Apology for role in stripping assets
REACTION:BUSINESSMAN SEÁN Quinn has apologised to the Irish public for his part in seeking to put assets beyond the reach of the Irish Bank Resolution Corporation, but said the issue was “small fry” compared to what had happened to his family.
In the immediate aftermath of his being sentenced to nine weeks in jail for contempt, Mr Quinn spoke to reporters in courtroom number six in the Four Courts.
Asked if he should not have gone to the courts to dispute the bank’s claim on the assets – which have a value of up to $500 million, (€390 million) – rather than seek to put them beyond the bank’s reach, Mr Quinn said the family had made lots of mistakes.
“We didn’t do it well,” he said. “If you are saying to me, ‘are we white, or am I white’, then absolutely no way.”
He said that for 64 of his 66 years he had run his business very, very well and made very few mistakes. However, in the past two years he and his family had made mistakes.
“Do I apologise to the Irish public? Yes I do,” he said.
Mr Quinn said the asset-stripping issue was “small fry” compared with the “overall assault” by the bank on his family which involved the taking of his companies and their destruction.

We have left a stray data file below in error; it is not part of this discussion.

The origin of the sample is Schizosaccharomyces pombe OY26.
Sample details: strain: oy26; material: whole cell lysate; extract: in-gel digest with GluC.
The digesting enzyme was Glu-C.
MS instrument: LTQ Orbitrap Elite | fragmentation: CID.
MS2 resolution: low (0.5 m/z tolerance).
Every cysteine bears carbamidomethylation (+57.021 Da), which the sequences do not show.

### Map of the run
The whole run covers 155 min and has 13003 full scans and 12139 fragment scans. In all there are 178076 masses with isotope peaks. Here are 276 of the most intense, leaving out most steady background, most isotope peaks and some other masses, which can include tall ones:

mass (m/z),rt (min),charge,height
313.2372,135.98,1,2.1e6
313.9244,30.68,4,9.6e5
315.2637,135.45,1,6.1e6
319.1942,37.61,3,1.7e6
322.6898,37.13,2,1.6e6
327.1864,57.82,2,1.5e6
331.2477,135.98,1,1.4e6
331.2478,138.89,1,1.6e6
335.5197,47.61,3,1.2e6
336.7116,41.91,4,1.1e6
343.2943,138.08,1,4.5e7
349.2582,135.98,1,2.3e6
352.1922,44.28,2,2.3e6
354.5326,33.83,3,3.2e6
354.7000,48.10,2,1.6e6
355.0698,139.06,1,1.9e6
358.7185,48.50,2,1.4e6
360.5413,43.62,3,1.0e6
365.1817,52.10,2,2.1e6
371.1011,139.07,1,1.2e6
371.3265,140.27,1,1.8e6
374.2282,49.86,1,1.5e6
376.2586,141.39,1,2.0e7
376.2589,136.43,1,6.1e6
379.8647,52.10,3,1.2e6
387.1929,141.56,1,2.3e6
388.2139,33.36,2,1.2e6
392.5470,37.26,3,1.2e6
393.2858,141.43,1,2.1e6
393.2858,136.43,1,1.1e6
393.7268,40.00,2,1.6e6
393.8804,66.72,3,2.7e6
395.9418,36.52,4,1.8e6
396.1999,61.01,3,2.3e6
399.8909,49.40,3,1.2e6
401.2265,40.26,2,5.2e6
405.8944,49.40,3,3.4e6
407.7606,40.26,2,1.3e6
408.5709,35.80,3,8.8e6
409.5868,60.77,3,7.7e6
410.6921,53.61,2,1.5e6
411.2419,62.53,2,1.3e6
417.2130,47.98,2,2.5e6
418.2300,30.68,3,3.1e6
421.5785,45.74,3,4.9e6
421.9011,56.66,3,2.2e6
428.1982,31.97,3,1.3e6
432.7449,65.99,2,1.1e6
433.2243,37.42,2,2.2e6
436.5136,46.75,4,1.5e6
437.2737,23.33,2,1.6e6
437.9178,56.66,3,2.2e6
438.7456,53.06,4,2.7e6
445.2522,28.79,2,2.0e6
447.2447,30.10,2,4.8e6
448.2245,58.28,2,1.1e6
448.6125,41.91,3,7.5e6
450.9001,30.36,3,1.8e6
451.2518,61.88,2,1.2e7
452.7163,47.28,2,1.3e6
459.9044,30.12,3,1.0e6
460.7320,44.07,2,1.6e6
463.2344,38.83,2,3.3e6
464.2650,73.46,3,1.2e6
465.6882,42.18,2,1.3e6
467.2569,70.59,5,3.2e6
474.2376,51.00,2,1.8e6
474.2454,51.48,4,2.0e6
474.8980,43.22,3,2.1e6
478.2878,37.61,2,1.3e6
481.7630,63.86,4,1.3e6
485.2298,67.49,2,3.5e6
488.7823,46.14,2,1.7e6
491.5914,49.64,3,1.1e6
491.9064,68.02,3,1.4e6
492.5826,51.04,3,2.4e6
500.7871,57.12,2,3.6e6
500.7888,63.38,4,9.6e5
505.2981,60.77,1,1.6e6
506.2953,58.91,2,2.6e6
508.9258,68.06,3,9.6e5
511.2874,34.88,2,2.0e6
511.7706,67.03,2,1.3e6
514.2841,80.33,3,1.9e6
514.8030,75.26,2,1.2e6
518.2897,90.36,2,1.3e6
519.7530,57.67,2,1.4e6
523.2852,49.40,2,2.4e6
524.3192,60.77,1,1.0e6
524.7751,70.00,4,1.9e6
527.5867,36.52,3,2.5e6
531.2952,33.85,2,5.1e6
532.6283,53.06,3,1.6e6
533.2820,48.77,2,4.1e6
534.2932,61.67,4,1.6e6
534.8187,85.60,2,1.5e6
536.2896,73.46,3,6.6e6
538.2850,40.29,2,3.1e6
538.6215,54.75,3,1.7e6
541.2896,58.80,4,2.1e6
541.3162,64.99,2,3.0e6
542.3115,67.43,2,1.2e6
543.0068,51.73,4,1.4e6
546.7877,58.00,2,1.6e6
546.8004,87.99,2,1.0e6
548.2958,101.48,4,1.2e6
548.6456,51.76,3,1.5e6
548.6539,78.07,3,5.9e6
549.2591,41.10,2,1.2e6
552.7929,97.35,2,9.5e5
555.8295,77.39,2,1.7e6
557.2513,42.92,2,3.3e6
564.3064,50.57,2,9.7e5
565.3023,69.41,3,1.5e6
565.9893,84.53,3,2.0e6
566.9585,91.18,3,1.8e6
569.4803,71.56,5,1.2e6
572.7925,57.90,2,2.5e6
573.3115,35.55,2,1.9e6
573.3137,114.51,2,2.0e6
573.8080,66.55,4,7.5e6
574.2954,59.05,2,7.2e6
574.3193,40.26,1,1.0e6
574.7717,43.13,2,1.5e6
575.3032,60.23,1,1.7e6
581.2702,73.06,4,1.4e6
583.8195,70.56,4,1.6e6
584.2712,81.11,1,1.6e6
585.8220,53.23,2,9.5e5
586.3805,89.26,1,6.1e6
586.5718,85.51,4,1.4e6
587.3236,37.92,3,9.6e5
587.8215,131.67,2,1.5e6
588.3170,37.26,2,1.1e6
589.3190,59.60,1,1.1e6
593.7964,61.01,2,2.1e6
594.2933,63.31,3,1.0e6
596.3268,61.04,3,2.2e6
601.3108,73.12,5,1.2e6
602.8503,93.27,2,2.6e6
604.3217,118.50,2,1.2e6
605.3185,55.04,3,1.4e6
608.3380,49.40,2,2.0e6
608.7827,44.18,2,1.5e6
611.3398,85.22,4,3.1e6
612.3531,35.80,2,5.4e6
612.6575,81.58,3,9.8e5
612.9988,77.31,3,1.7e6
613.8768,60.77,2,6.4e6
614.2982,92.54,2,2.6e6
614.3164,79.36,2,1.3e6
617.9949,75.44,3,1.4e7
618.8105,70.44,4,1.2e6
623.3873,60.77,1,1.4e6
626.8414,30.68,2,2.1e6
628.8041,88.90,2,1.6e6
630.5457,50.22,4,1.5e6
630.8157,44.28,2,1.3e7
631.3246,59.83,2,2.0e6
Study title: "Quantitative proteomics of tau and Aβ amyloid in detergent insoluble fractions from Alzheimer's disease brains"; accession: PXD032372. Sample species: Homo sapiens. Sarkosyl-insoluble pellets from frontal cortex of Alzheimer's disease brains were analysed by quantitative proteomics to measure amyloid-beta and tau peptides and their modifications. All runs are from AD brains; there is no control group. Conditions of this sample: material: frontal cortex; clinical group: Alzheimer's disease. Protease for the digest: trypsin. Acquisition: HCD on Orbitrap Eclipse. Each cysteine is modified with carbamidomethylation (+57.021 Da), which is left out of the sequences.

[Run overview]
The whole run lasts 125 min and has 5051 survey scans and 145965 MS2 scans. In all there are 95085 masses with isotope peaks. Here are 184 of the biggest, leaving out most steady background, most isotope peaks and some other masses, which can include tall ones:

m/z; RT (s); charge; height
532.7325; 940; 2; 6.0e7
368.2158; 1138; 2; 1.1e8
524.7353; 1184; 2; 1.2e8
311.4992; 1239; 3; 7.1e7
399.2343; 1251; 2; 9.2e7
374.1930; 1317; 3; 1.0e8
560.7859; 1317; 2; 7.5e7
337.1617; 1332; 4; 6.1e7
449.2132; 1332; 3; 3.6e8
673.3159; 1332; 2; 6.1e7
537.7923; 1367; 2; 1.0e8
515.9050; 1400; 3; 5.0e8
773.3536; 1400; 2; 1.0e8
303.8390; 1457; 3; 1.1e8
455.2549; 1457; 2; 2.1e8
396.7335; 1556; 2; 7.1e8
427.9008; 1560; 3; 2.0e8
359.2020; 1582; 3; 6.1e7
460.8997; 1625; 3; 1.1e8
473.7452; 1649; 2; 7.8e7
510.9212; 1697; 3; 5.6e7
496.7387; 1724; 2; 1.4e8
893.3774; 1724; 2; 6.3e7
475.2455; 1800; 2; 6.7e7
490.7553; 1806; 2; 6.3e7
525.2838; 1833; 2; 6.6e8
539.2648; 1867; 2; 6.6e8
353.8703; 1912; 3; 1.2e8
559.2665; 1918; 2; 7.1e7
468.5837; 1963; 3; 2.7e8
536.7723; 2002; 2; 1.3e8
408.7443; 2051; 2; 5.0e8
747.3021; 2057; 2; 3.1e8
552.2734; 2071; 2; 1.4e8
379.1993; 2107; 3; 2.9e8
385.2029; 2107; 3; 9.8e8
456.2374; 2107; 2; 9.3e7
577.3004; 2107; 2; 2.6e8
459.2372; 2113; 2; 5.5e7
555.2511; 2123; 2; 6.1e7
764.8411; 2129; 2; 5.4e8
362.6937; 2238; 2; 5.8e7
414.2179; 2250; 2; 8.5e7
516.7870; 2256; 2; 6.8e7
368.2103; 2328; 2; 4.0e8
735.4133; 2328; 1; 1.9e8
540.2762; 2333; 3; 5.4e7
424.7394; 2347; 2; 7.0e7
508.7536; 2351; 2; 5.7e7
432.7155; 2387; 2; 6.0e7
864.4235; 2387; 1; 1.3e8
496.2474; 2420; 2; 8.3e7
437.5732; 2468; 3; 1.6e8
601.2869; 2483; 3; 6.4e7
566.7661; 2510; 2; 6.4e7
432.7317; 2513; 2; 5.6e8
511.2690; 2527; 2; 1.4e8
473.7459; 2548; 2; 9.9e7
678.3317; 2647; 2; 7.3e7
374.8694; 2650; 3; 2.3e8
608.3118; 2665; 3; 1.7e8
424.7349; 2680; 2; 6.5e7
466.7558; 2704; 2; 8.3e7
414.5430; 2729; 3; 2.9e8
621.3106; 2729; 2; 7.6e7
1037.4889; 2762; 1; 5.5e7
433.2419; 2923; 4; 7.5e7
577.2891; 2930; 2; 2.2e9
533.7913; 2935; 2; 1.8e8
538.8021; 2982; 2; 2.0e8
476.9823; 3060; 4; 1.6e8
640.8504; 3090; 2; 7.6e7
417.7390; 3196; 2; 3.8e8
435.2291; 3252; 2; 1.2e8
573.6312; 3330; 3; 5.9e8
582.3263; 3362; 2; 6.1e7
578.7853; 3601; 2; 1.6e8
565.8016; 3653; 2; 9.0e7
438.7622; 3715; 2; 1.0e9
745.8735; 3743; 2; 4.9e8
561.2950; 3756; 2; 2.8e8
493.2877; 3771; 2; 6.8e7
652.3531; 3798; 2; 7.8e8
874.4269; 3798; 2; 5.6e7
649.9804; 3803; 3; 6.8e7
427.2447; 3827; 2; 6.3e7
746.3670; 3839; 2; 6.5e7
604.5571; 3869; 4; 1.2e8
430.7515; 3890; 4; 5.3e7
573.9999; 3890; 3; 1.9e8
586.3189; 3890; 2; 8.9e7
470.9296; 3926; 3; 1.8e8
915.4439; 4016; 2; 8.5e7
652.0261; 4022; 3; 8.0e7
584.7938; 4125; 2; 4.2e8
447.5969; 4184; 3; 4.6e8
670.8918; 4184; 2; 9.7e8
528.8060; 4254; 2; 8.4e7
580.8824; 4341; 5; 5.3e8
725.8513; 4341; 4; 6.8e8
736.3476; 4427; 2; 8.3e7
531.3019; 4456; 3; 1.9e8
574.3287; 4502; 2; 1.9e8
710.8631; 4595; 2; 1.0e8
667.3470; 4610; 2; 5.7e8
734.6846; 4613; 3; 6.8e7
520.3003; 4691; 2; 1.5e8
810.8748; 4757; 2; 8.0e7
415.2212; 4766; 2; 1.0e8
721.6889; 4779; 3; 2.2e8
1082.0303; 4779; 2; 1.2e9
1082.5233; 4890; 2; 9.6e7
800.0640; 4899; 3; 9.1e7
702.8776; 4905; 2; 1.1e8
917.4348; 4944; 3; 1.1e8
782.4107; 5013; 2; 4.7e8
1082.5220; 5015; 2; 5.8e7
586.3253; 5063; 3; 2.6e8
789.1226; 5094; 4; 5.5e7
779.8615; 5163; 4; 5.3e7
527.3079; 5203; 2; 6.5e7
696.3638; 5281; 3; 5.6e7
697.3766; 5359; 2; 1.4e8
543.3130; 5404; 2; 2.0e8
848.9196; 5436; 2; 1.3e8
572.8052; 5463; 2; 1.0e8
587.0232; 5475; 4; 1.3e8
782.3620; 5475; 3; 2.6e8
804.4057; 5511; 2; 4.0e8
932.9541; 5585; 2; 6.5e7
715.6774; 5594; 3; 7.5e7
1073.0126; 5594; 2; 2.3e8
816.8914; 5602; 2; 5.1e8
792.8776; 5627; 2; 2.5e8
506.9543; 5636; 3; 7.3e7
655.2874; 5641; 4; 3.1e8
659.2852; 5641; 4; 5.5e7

He said he had chosen to go straight to jail rather than await a Supreme Court appeal as he had been a proactive person all his life. When he knew a decision had been made, he liked to get on with it. “I’m a very positive person.”
Referring to a pending case where his family is disputing debts of €2.4 billion and the bank’s security over the property at the heart of the asset-stripping scheme, he said if his children won their case, then the whole contempt issue would be shown to be a “charade”.
He said he believed Anglo Irish Bank, which is now part of IBRC, did not have a legal right to have taken over the Quinn Group and urged the media to ask the question of who had prompted and encouraged Anglo to take over the Quinn Group.
“They put me in jail, my son in jail, for the dissipating of assets of companies the family owned and that the bank had never loaned a penny to,” other than money loaned illegally and associated with the bank’s effort to prop up its own share price.
He said the bank had not acted honourably but had gone “behind backs and have tried to drag us through the mud. They took all my money, they took my companies, they took my reputation and they put me in jail.”
Yet they had not proven in court that the family owed the money the bank claimed it did.
“Unfortunately, and I don’t want to be negative on my way into prison, you people the [media] haven’t investigated that. You people have been led by the nose.”
Mr Quinn’s comments were interrupted when a garda walked over, touched him on the arm and indicated he had to go.
Later the Courts Service issued a statement saying it was a long-standing convention that interviews were not conducted in the confines of courthouses.
“It is also a breach of court practice to record in courtrooms.”